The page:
The Weekly Photo Challenge is Relax.
We just returned from a month’s long vacation through New Zealand. Vacations are seldom relaxing, but the fur seals of New Zealand know how to unwind.
Tonga Island in Abel Tasman National Park is home to the second largest of three fur seal breeding colonies in New Zealand. We took a lazy boat to Tonga Island to view the fur seals in Abel Tasman National Park. Can you see them basking on the rocks?
Seal rookeries are highly sensitive to human intrusion and there have been problems with people landing on the islands and disturbing them. So, we quietly observed the laid-back fur seals from the boat.
The breeding season takes place from mid-November to mid-January. During this time, seals mate and females give birth to their pups. They need a calm and distraction free place to raise their pups. Bull fur seals can be aggressive during the mating season and will chase and attack people who come too close. All the more reason to watch them from afar.
Hanging loose with flippers dangling over the warm rocks, the fur seals really know how to take it easy.
Dominant bulls put on displays of glaring and posturing and fighting with other males just prior to the breeding season to gain territories. Fur seals are polygamous breeders; this means that a male may mate with many females in a single breeding season.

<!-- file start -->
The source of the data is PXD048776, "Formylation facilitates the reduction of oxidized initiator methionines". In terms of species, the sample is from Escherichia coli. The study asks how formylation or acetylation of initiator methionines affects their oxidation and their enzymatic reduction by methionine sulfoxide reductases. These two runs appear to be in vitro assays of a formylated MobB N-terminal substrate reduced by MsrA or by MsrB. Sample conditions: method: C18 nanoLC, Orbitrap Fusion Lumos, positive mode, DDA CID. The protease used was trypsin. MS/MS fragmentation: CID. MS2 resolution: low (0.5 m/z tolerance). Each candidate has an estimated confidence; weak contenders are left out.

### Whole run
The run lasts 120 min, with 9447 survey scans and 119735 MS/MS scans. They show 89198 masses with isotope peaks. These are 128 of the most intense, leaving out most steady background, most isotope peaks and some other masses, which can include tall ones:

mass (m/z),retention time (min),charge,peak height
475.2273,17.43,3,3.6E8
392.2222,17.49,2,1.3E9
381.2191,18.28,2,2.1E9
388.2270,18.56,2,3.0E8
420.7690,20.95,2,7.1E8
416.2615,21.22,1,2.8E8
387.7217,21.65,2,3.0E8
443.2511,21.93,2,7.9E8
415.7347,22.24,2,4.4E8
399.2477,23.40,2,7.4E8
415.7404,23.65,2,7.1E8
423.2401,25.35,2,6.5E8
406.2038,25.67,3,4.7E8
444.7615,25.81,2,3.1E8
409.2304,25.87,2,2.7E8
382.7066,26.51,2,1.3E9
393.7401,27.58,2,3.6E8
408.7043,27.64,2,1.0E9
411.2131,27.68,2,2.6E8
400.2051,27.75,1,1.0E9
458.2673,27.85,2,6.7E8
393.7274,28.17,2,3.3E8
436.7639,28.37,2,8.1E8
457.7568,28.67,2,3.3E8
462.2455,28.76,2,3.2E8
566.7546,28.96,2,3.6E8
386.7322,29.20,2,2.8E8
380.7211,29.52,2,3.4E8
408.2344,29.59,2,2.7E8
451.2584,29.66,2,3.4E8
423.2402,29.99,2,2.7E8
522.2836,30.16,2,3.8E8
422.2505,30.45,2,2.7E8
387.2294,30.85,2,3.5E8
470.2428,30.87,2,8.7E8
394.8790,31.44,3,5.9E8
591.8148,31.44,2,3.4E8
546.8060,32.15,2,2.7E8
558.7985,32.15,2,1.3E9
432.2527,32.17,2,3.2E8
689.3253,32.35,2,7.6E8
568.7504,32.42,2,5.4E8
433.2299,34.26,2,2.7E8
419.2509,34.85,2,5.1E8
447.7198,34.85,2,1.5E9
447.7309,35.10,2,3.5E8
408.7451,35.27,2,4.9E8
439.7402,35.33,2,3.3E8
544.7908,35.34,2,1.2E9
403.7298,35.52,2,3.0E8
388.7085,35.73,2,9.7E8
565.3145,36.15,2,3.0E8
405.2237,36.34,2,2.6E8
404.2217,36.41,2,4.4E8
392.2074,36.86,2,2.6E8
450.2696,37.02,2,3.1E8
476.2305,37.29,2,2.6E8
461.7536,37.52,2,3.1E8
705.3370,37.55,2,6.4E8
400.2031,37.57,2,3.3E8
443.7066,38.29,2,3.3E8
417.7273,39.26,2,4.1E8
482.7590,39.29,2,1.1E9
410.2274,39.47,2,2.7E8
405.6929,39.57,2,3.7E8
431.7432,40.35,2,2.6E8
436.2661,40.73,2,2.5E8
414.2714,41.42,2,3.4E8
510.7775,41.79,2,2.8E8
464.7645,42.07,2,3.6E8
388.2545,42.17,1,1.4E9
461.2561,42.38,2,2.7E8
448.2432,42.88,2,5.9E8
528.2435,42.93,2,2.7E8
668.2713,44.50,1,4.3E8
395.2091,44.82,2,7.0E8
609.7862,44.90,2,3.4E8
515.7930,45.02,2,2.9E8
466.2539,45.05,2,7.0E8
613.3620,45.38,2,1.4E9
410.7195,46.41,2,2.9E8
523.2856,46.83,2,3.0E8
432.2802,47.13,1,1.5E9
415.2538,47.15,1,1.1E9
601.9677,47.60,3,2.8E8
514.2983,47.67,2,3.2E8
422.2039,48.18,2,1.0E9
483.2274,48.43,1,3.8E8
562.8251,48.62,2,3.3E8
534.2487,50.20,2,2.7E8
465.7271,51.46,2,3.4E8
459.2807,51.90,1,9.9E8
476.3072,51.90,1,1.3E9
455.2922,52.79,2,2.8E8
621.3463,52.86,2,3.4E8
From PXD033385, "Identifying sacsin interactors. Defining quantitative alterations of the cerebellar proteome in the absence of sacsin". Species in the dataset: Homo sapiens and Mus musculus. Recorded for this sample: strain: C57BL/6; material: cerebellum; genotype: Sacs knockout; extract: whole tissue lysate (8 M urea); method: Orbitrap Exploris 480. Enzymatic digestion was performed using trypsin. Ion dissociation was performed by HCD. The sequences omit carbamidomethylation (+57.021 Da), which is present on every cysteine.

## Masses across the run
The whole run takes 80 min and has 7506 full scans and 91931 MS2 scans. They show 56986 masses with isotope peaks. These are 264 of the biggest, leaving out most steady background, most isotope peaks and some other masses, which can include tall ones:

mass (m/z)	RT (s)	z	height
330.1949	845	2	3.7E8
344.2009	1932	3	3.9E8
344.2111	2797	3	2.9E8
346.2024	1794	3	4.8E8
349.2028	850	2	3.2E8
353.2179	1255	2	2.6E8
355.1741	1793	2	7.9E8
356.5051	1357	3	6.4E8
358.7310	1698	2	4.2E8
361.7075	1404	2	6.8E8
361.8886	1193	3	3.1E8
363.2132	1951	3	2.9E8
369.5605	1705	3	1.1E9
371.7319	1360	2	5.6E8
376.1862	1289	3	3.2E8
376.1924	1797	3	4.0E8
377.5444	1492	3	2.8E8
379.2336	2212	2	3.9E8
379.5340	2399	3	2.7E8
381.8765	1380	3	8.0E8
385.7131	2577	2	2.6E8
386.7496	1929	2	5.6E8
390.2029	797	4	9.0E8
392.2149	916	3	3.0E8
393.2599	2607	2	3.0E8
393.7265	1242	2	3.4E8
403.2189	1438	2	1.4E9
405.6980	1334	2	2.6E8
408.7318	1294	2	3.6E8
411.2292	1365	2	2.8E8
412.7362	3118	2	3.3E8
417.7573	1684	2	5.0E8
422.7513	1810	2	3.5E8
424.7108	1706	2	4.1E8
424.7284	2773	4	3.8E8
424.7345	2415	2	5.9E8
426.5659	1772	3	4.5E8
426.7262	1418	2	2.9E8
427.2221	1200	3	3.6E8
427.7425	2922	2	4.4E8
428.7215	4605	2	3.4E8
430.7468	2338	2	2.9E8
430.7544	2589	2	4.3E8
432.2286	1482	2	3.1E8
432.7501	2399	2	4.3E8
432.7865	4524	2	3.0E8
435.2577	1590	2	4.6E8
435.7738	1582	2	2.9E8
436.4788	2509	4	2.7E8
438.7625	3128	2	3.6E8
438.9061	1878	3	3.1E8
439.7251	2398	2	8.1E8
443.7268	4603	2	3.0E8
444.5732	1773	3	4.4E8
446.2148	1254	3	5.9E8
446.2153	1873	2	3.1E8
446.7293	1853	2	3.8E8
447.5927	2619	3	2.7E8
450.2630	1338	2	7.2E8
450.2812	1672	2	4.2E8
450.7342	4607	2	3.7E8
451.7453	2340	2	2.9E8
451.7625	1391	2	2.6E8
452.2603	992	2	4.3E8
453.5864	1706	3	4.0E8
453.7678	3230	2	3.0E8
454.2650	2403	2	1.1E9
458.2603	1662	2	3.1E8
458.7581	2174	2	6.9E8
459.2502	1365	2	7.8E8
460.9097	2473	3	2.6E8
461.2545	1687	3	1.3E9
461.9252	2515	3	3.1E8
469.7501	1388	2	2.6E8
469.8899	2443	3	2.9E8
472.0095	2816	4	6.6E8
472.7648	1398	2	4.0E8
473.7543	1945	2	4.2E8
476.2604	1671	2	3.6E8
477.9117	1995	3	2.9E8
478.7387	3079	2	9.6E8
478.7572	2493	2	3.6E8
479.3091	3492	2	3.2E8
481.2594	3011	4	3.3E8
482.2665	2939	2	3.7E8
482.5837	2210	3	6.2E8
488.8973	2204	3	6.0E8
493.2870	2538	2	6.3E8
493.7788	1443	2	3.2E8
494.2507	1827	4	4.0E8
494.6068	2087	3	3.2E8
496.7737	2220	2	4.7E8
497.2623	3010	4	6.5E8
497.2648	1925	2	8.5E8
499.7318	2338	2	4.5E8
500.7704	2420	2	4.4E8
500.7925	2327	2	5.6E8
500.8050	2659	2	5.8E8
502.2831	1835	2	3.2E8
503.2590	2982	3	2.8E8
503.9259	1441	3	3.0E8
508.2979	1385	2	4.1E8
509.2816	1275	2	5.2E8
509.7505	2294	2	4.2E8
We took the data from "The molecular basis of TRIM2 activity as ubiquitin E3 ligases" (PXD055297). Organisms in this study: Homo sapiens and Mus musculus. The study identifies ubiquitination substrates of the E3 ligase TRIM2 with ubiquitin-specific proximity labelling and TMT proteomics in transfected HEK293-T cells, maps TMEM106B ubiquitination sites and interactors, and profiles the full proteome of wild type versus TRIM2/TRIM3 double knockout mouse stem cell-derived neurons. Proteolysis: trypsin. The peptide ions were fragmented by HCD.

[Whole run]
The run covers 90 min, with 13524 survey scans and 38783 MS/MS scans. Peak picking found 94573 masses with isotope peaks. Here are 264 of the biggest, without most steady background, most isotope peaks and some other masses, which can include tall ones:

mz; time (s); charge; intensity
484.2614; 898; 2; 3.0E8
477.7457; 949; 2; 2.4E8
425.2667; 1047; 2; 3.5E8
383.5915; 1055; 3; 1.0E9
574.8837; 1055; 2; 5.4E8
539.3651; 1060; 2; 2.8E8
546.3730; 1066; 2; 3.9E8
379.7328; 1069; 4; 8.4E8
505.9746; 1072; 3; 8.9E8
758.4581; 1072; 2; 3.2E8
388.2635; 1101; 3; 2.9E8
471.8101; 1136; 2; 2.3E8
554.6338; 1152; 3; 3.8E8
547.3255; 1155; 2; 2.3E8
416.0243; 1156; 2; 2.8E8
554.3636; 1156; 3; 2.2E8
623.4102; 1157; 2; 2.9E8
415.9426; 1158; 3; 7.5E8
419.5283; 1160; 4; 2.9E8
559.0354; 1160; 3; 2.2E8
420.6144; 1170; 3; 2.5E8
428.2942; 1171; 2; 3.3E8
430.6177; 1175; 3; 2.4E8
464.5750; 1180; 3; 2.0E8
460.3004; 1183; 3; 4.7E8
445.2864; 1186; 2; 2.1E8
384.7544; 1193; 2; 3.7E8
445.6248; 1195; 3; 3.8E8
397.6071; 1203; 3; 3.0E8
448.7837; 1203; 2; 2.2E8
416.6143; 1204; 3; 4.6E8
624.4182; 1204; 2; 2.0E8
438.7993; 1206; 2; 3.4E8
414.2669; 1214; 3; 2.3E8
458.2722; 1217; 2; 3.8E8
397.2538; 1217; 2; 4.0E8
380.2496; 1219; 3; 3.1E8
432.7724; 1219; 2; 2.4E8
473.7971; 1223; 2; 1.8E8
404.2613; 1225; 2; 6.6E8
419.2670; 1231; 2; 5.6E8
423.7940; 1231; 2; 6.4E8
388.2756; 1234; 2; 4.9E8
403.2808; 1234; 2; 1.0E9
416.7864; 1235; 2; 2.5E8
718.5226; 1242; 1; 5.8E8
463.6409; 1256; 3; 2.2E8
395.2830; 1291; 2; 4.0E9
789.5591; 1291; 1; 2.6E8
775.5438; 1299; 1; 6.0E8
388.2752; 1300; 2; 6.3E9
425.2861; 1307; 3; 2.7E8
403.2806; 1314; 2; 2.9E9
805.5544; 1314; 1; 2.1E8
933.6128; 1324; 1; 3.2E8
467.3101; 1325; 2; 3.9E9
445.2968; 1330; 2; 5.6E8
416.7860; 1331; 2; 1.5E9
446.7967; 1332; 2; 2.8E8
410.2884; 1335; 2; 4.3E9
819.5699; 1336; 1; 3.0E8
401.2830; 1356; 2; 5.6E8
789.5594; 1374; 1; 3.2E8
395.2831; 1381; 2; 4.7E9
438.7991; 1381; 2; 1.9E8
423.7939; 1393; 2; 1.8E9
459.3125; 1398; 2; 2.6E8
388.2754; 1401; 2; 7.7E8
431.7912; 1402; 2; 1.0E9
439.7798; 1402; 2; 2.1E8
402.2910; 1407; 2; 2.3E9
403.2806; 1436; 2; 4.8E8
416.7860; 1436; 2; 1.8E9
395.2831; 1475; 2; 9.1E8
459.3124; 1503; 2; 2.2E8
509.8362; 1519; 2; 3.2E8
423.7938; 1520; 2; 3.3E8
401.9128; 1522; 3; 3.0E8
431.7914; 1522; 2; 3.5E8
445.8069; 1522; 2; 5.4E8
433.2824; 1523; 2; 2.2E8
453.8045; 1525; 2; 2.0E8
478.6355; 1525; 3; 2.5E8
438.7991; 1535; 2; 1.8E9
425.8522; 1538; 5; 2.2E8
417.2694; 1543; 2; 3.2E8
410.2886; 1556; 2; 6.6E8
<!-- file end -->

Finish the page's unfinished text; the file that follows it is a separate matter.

Before the arrival of humans a population of about 2 million fur seal/kekeno inhabited New Zealand. They were taken as food by Maori, and the onset of European sealing for meat and pelts in the 1700s and 1800s pushed them to the brink of extinction.
In 1978 fur seal/kekeno were fully protected by the Marine Mammals Protection Act, and they have continued to grow in numbers ever since. Research has shown a population increase of 25% per year between 1982 and 1994. Surveys in 1995 indicated this was continuing.
Today, the population of fur seals continues to increase because they are protected and provided with a calm, relaxing sanctuary to mate and raise their pups.
Makes you want to put your feet up and watch the fur seals all day, doesn’t it?
If you would like to learn more about the New Zealand Fur Seals...New Zealand Fur Seal Facts